Most cases of hypothyroidism go undiagnosed due to a failure to recognize its symptoms. This is a cause for alarm since undiagnosed and untreated hypothyroidism can lead to more complicated and serious health problems. It can increase the risk of developing obesity, depression, infertility, and hair loss. The videos and links that follow provide additional insight to help you understand and treat hypothyroidism.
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Symptoms of Hypothyroidism
A symptom is defined as the effects of disease that are detected, sensed, or felt by the sufferer. It is subjective evidence of illness, disease, or any other health related condition.
Most cases of hypothyroidism go undiagnosed due to a failure to recognize its symptoms. This is a cause for alarm since undiagnosed and untreated hypothyroidism can lead to more complicated and serious health problems. It can increase the risk of developing obesity, depression, infertility, and hair loss. Some of the most common symptoms of hyperthyroidism include the following:
- Discomfort around the neck area, hoarse voice, and difficulty in swallowing. All these symptoms of hypothyroidism point to a possible enlargement of the thyroid gland and other thyroid-related problems.
- Menstrual irregularities are experienced by women suffering from an underactive thyroid. The menstrual period is usually longer and the flows are much heavier. Some have reported more cramping and periods occurring closer together as well.
- Feelings of depression and sadness are symptoms of hypothyroidism. These symptoms are due to the impact of low thyroid hormones on the serotonin levels in the brain. Serotonin is known as a “feel good” hormone that is responsible for controlling moods.
- Fatigue or lethargy results from a slowed body metabolism and slowed down body functions. The resulting feeling is a sense of wanting to sleep all the time even during the daytime. There is less stamina and less energy for the usual daily activities of living.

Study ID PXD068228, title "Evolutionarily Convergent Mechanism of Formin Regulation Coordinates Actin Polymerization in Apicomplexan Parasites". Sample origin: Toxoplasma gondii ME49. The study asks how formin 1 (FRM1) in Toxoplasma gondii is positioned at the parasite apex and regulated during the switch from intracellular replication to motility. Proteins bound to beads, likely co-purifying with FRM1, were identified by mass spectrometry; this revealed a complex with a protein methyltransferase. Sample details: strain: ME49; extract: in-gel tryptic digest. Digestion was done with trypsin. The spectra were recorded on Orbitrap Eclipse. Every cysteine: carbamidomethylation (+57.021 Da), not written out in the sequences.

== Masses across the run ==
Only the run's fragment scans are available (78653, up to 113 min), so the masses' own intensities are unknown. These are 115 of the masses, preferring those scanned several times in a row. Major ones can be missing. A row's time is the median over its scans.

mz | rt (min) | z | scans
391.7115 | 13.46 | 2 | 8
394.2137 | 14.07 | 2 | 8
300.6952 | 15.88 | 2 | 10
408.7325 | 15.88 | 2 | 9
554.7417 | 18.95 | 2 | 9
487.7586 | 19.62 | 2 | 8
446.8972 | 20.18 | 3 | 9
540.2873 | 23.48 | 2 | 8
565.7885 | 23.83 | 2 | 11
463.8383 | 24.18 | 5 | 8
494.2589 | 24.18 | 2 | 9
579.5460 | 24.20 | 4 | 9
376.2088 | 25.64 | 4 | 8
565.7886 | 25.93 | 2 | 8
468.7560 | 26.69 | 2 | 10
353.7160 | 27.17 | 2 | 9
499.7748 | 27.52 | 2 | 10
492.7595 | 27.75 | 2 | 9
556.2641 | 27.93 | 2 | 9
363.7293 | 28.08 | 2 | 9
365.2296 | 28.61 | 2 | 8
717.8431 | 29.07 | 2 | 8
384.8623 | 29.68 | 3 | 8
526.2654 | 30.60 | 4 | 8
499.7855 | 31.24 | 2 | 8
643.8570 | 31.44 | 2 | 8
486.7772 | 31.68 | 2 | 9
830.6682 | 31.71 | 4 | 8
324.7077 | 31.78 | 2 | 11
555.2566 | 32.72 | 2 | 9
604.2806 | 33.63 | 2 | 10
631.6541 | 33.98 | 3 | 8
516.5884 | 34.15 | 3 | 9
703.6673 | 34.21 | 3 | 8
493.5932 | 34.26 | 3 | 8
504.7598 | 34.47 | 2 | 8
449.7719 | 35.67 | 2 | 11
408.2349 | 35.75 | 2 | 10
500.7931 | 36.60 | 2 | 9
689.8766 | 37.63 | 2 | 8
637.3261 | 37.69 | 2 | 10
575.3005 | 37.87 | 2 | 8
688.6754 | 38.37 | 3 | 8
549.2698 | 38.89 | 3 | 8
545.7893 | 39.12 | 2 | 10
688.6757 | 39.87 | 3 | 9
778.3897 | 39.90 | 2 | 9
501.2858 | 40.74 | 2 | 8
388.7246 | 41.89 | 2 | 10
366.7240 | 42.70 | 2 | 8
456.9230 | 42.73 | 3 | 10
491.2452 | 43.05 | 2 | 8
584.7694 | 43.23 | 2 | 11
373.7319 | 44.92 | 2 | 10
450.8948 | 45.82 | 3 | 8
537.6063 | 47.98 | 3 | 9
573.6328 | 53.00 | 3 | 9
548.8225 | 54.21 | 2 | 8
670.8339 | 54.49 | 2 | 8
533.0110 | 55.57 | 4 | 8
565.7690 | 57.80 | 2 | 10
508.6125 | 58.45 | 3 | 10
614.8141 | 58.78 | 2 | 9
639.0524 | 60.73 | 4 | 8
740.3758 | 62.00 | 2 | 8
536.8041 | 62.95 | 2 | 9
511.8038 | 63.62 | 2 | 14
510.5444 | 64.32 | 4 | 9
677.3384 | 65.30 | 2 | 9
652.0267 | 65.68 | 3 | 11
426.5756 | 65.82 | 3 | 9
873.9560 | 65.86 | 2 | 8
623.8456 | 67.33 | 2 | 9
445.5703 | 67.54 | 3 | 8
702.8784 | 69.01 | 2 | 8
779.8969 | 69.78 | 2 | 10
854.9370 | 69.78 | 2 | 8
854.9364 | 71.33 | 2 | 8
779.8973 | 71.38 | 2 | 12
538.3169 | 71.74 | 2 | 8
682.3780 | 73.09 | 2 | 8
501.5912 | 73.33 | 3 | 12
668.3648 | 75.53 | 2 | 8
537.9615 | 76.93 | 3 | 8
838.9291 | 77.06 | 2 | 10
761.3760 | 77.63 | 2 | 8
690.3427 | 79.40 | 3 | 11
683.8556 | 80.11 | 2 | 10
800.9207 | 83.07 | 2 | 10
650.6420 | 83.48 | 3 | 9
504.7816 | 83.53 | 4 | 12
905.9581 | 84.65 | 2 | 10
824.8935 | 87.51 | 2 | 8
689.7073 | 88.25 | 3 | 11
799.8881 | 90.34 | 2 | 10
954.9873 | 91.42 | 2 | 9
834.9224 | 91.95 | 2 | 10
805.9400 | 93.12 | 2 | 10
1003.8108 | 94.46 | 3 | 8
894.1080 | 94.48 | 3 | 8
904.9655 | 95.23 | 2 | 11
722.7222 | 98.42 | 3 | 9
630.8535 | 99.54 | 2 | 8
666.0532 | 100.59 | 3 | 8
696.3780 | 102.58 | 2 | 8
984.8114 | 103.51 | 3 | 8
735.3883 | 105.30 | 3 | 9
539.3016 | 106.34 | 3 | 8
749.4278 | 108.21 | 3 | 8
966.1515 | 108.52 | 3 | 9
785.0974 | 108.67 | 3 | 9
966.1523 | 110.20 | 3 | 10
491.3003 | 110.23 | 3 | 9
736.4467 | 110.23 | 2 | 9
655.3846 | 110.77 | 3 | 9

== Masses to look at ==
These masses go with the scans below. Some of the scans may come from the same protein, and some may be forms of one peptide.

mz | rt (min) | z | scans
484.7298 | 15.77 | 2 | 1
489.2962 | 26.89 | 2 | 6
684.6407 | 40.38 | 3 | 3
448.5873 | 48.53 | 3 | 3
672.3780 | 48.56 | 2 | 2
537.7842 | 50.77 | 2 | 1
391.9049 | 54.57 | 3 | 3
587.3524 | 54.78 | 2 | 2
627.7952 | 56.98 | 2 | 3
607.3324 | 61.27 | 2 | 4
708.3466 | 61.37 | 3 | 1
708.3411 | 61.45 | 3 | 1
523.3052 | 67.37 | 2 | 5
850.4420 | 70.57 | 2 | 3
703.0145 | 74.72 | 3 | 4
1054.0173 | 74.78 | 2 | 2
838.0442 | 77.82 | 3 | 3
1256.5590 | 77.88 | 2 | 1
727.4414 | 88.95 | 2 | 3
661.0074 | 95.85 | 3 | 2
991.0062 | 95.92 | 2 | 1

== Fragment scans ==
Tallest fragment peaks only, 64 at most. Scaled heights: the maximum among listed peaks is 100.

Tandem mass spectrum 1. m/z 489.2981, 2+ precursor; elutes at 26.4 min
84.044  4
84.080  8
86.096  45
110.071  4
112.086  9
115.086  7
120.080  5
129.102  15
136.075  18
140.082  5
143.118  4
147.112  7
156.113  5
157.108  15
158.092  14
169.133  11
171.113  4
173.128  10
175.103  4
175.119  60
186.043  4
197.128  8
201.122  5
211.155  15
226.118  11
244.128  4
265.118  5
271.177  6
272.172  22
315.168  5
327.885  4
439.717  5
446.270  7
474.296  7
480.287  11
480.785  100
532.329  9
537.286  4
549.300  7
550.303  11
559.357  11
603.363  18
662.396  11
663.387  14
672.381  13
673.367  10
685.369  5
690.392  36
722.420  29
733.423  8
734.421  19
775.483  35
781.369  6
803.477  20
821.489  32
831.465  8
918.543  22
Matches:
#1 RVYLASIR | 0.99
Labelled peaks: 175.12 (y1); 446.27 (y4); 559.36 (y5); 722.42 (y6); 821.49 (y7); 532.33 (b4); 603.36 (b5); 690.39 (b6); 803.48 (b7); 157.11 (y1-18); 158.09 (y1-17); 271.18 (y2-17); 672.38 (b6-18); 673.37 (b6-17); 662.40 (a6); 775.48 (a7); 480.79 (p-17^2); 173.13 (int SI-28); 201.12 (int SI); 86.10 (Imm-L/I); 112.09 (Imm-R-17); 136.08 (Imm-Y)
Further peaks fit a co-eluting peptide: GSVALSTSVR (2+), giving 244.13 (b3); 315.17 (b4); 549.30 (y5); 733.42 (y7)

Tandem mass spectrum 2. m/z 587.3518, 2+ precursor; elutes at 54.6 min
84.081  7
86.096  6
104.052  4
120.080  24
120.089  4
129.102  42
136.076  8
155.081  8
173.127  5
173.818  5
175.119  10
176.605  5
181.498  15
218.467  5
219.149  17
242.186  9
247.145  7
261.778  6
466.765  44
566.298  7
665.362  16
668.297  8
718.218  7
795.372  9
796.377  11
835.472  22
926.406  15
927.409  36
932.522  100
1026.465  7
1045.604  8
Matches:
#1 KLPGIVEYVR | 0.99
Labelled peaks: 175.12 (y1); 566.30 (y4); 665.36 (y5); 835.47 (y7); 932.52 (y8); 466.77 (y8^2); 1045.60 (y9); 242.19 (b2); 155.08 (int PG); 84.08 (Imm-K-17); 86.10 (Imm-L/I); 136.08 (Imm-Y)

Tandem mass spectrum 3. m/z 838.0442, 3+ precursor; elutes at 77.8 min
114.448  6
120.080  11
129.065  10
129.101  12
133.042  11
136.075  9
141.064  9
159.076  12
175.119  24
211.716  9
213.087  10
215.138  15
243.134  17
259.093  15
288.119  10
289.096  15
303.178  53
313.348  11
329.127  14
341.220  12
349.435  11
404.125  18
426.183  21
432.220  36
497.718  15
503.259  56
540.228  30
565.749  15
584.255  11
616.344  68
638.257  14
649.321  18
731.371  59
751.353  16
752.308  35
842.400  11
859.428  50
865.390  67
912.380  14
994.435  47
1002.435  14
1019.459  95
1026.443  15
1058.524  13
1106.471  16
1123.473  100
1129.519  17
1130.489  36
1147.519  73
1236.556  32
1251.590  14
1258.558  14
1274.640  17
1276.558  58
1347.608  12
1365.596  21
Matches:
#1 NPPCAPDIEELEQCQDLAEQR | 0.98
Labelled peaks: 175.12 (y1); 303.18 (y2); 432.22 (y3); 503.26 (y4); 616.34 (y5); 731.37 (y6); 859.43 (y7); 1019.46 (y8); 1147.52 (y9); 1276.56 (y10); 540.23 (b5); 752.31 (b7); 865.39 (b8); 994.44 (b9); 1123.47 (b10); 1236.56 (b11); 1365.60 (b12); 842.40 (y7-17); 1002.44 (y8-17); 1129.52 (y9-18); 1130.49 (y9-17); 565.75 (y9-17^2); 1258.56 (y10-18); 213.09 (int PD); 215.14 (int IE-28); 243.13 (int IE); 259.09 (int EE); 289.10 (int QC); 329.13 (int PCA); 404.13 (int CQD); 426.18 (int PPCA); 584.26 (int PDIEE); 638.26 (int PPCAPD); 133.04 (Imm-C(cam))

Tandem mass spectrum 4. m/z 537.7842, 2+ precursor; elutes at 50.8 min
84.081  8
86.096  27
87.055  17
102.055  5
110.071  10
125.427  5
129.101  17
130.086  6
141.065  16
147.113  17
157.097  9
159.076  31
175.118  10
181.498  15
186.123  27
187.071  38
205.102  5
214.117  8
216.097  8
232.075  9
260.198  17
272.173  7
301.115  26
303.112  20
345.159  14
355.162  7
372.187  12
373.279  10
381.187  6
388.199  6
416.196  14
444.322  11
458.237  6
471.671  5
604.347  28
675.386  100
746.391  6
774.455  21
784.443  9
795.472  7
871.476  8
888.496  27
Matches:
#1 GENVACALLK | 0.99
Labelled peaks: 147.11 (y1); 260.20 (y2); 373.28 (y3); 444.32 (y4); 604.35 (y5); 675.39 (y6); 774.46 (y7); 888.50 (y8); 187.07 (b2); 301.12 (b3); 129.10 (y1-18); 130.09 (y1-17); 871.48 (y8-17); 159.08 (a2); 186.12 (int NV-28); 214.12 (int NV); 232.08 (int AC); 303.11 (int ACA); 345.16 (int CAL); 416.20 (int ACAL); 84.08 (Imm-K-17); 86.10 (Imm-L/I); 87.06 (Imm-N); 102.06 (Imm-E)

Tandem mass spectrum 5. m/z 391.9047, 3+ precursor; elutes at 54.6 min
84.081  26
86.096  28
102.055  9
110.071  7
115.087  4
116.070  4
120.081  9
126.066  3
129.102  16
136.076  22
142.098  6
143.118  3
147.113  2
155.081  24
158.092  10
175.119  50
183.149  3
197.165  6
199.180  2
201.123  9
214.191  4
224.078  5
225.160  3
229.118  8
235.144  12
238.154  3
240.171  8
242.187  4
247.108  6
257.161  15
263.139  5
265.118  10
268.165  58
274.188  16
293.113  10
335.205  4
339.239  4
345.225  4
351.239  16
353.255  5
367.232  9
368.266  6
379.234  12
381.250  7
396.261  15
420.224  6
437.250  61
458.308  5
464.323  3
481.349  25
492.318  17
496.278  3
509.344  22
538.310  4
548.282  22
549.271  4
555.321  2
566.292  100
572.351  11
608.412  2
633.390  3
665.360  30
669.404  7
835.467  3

- Cold intolerance, which stems from wanting to get your body warmed up. A slow metabolism means there is less energy being created and less heat production.
- Loss of sex drive: Low amounts of thyroid hormones can cause low libido as well. Also, other symptoms of hypothyroidism such as weight gain, having low energy levels, and some body aches or pains might contribute to the general lack of sexual desire.
- Bowel problems: One of the most common complaints of people with hypothyroidism is constipation. This is most likely due to the slowing of the digestive processes and the metabolic activities. The motility in the large intestines is reduced which leads to a reduction in bowel movement.
- Numbness in fingers and toes or tingling; pins and needles kind of sensation in the arm, legs, hands, and feet that have no apparent cause. Long term untreated hypothyroidism can cause damage to the nerves and nerve endings that send and receive signals from the brain and other parts of the nervous system to the rest of the body. This is the cause of those seemingly unexplained tingling sensations that could sometimes be interpreted as pain.
Other symptoms of hypothyroidism are:
- Muscle and joint pains, or sometimes muscle weakness
- Forgetfulness, changes in consciousness, and difficulty in focusing or concentrating
- Difficulty in conceiving or getting pregnant
The severity of the symptoms one feels depends on several factors: on age, the length of time you have had low thyroid hormone levels, and the seriousness of the condition. In the earlier stages of hypothyroidism, the symptoms may be so mild that they go unnoticed for several years.
The important thing is to seek medical help and attention as soon as possible when experiencing the above mentioned symptoms. Early diagnosis leads to early treatment and early relief.